Advanced Persistent Threats groups were once considered a problem that concerns Fortune 100 companies only. However, the threat landscape of the recent years tells otherwise—in fact, every organization, regardless of vertical and size is at risk, whether as a direct target, supply chain or collateral damage.
The vast majority of security decision-makers acknowledge they need to address the APT risk with additional security solutions but struggle with mapping APT attack vectors to a clear-cut set of security product capabilities, which impairs their ability to choose the products that would best protect them.
Cynet is now addressing this need with the definitive RFP templates for EDR/EPP and APT Protection, an expert-made security requirement list, that enables stakeholders to accelerate and optimize the evaluation process of the products they evaluate.
These RFP templates aim to capture the widest common denominator in terms of security needs and deliver the essential that are relevant for any organization.
Thus, using these ready-made templates can potentially save volumes of times and resources otherwise spent on building a similar requirement list from scratch.
APT groups, as the name implies, are highly persistent. In practice, this persistence manifests in targeting numerous attack surfaces until successful compromise.
To adequately defend from such attacks one must be well acquainted with both of these attack surfaces, as well as with the various vectors attackers use to target them.
“The best analogy is a Ninja warrior with multiple weapons,”http://thehackernews.com/” says Eyal Gruner, Co-Founder of Cynet, “as an attacker you seek the weak link until you find it—vulnerable endpoint, VPN credentials, networking misconfiguration, insecure DMZ architecture… it’s really endless.”
“But of course, there are vectors that are used more. Some, because they yield better results and some because they are easier to execute. Like any industry, there are common practices you can clearly map out.”
This attack vector map should reside on the backend of any cybersecurity purchase. In the long run, the investment in security would be measured against its success in preventing cyber derive damage from occurring.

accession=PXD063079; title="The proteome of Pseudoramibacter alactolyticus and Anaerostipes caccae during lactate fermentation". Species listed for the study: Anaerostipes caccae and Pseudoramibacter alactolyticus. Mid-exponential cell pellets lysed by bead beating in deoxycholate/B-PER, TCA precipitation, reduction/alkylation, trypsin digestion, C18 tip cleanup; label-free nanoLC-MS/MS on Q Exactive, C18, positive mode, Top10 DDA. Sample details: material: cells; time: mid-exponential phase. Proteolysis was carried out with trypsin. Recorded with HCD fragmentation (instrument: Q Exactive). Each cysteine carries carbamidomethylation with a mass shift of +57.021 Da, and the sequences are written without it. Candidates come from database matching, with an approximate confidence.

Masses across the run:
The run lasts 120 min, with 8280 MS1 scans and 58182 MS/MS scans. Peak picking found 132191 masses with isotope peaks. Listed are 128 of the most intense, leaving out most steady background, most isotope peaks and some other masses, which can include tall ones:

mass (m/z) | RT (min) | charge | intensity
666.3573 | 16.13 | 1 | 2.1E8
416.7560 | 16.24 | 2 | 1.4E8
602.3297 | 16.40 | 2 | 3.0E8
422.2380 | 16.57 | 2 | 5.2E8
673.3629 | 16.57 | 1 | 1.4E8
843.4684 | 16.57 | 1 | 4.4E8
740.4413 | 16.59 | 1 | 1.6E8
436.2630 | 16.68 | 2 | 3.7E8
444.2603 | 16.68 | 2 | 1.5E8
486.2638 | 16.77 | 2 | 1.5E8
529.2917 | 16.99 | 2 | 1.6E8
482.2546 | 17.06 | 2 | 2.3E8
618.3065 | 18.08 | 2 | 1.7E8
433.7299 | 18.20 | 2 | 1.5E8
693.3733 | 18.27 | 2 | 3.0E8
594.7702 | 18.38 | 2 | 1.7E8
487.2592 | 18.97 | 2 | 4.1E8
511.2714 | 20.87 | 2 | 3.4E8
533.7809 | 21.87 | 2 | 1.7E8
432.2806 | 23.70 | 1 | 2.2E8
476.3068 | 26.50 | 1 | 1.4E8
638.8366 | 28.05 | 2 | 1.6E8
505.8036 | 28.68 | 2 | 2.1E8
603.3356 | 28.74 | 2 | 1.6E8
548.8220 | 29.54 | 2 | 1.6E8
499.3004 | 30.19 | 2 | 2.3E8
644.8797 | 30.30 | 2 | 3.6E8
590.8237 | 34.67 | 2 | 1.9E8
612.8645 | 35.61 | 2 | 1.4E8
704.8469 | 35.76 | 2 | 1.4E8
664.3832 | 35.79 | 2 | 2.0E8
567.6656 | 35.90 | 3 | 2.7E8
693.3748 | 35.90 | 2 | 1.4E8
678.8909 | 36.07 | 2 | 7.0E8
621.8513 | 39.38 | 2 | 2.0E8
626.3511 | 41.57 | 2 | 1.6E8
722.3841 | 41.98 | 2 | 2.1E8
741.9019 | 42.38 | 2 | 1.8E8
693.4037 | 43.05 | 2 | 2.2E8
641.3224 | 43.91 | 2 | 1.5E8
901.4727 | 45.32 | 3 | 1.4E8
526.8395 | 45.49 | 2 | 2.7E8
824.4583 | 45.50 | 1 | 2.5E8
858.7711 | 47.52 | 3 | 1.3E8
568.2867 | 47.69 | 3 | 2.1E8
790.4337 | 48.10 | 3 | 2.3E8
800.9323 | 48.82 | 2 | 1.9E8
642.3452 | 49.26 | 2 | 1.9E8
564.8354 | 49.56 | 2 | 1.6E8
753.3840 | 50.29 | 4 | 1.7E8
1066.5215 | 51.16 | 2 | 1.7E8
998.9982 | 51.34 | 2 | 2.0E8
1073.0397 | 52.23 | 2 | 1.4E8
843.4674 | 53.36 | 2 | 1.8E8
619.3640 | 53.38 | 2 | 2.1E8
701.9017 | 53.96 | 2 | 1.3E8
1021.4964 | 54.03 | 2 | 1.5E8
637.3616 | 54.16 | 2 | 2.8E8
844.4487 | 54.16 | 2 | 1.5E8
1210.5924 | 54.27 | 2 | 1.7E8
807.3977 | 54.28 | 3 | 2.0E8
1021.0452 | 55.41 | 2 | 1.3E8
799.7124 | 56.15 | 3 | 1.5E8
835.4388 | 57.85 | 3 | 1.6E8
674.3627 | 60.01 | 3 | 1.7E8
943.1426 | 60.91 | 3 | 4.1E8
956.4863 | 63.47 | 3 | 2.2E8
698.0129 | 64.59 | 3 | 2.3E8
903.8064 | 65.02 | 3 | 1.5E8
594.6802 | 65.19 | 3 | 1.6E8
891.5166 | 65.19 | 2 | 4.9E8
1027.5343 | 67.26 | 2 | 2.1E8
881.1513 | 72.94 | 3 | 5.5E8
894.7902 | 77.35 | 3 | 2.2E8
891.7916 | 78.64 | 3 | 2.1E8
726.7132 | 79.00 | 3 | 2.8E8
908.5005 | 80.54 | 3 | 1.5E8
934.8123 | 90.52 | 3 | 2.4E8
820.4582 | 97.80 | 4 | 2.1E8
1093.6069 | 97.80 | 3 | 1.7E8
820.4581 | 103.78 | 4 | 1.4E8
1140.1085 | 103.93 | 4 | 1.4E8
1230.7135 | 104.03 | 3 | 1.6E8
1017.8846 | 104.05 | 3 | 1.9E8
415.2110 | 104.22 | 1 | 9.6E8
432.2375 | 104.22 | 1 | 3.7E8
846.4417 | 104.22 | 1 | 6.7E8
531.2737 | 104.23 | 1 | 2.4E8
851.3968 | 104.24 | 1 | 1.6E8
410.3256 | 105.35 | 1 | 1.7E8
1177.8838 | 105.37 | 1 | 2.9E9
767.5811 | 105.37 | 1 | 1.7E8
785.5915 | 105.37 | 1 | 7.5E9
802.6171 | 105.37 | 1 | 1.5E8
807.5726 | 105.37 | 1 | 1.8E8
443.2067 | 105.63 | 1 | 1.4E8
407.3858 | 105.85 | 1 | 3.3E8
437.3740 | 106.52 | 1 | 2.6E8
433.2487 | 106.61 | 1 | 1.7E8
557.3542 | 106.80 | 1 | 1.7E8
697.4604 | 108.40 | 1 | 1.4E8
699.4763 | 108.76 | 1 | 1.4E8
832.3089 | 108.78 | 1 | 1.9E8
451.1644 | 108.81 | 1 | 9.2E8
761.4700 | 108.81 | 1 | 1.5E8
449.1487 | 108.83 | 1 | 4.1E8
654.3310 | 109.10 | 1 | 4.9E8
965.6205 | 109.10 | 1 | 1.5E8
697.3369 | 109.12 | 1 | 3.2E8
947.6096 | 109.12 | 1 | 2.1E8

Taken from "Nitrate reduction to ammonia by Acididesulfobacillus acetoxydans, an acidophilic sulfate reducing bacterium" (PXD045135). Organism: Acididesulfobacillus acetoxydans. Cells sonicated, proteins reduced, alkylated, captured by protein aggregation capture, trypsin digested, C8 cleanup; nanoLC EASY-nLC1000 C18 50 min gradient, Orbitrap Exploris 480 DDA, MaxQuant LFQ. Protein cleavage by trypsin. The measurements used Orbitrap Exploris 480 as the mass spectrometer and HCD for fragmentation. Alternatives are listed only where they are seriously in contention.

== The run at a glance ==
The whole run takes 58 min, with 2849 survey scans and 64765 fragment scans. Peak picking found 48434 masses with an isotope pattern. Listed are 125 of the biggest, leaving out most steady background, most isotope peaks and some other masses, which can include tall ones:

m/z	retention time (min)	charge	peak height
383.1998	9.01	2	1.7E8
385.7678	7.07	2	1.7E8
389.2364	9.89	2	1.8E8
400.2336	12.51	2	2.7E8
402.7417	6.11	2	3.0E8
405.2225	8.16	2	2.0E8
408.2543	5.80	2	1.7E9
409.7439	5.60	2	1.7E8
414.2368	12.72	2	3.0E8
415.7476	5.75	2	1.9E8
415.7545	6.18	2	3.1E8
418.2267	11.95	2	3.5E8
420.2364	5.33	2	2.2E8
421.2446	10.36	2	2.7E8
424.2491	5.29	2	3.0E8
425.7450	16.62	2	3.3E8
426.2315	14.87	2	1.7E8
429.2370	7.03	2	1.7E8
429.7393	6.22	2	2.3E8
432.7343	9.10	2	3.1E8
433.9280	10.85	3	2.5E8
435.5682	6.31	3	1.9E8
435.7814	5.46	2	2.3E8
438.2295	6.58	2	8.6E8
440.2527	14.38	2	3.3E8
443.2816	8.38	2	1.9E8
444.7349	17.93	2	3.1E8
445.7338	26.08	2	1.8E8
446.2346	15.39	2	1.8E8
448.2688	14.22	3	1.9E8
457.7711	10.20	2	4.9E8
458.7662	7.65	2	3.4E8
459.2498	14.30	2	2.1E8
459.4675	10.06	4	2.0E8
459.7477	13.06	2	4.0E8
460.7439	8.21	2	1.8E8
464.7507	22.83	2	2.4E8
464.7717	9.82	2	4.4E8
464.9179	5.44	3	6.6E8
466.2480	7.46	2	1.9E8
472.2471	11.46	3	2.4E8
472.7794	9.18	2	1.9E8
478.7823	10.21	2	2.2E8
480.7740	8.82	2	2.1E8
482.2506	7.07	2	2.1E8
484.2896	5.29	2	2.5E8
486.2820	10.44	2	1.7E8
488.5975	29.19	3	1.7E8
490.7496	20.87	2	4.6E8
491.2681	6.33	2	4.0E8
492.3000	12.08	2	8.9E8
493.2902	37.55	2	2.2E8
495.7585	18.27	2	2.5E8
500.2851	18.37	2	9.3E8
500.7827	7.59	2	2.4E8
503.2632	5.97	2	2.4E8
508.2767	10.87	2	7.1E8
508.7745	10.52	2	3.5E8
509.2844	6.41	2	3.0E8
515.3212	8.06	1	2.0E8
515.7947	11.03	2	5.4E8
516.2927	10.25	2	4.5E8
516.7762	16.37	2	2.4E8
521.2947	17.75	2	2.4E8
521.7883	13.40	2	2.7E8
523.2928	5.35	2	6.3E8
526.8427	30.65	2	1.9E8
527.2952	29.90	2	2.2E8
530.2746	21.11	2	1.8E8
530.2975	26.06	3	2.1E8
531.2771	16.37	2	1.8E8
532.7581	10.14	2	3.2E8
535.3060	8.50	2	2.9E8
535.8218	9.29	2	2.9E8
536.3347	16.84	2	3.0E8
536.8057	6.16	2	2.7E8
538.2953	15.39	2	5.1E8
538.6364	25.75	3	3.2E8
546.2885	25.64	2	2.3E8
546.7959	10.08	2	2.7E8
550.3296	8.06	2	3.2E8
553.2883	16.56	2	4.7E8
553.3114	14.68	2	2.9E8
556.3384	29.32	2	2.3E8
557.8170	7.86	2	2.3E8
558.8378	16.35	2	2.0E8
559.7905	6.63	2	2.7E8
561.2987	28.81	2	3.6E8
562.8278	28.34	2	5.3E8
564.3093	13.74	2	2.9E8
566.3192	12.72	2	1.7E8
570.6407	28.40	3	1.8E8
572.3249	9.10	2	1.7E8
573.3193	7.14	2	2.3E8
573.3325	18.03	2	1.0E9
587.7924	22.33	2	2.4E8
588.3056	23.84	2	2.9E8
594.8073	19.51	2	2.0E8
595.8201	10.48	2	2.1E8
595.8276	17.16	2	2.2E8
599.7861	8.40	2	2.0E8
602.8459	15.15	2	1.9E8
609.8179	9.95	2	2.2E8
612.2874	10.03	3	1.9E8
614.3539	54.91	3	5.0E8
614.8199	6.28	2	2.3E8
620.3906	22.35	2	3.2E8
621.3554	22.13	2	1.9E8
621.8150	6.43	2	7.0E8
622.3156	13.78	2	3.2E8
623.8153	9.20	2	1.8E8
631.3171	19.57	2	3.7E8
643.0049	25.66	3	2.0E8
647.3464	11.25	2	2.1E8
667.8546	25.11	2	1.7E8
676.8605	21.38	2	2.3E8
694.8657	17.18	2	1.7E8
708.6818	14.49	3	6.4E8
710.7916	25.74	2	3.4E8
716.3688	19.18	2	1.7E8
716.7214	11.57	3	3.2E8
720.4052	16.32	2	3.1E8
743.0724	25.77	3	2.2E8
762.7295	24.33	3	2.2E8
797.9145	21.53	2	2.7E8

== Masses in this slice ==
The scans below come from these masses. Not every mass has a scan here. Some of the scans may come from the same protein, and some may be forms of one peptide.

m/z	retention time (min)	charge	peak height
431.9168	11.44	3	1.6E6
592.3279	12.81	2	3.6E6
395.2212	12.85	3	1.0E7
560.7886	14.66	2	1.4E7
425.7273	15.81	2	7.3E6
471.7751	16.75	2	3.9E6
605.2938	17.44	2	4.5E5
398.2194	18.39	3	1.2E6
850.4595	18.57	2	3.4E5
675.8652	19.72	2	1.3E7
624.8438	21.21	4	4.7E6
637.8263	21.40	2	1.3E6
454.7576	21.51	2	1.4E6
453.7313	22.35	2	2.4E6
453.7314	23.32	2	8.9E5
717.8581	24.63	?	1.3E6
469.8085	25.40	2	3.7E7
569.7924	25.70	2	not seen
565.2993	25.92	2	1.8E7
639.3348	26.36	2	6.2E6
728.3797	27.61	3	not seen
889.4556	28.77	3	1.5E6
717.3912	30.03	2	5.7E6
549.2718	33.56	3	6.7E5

However, many security decision-makers don’t have the attacker perspective that would enable them to adequately prioritize the capabilities they need their security products to have.
To address this need, Cynet releases the Definitive EDR/EPP and APT Protection RFP templates, to be used as a free resource by organizations that seek protection from advanced threats.
“We took the knowledge we’ve accumulated throughout years of offensive security and attack research,” says Gruner, “and asked ourselves – as attackers, what kind of protection would have strained us to the degree that we might reconsider shifting to another target.”
“It was a fascinating journey for us as well which really forced us to objectively reflect on the pros and cons of a wide attacking tools array.”
This is exactly the missing link in the knowledge of the common security buyer, which makes perfect sense—after all non-attackers are not expected to master the attackers’ best practices book.
These decision-makers, however, do know more than anyone else what they have and what they need to protect. The Definitive APT Protection RFP can force-multiply the quality purchase decisions, ensuring that they indeed deliver.
The RFP comprises five sections:
- Monitoring & Control—routine activities to gain visibility and proactively discover and reduce attack surfaces.
- Prevention & Detection—mechanism to thwart the wide array of commodity and advanced attack vectors.
- Investigation & Response—an overall toolset for efficient reaction to the detected live attacks.
- Infrastructure (EDR only)—architecture, deployment, data collection and communication.
- Operation—ongoing management of the solution
“I guess there isn’t an organization that didn’t experience at one time or another buying something shiny that seemed amazing and ended up with little value, we see it all time,” says Gruner.
“Either it didn’t work or address some esoteric attack vector that looked great in the demo but never happened in real life. The Definitive Guide is meant to prevent this kind of scenarios.”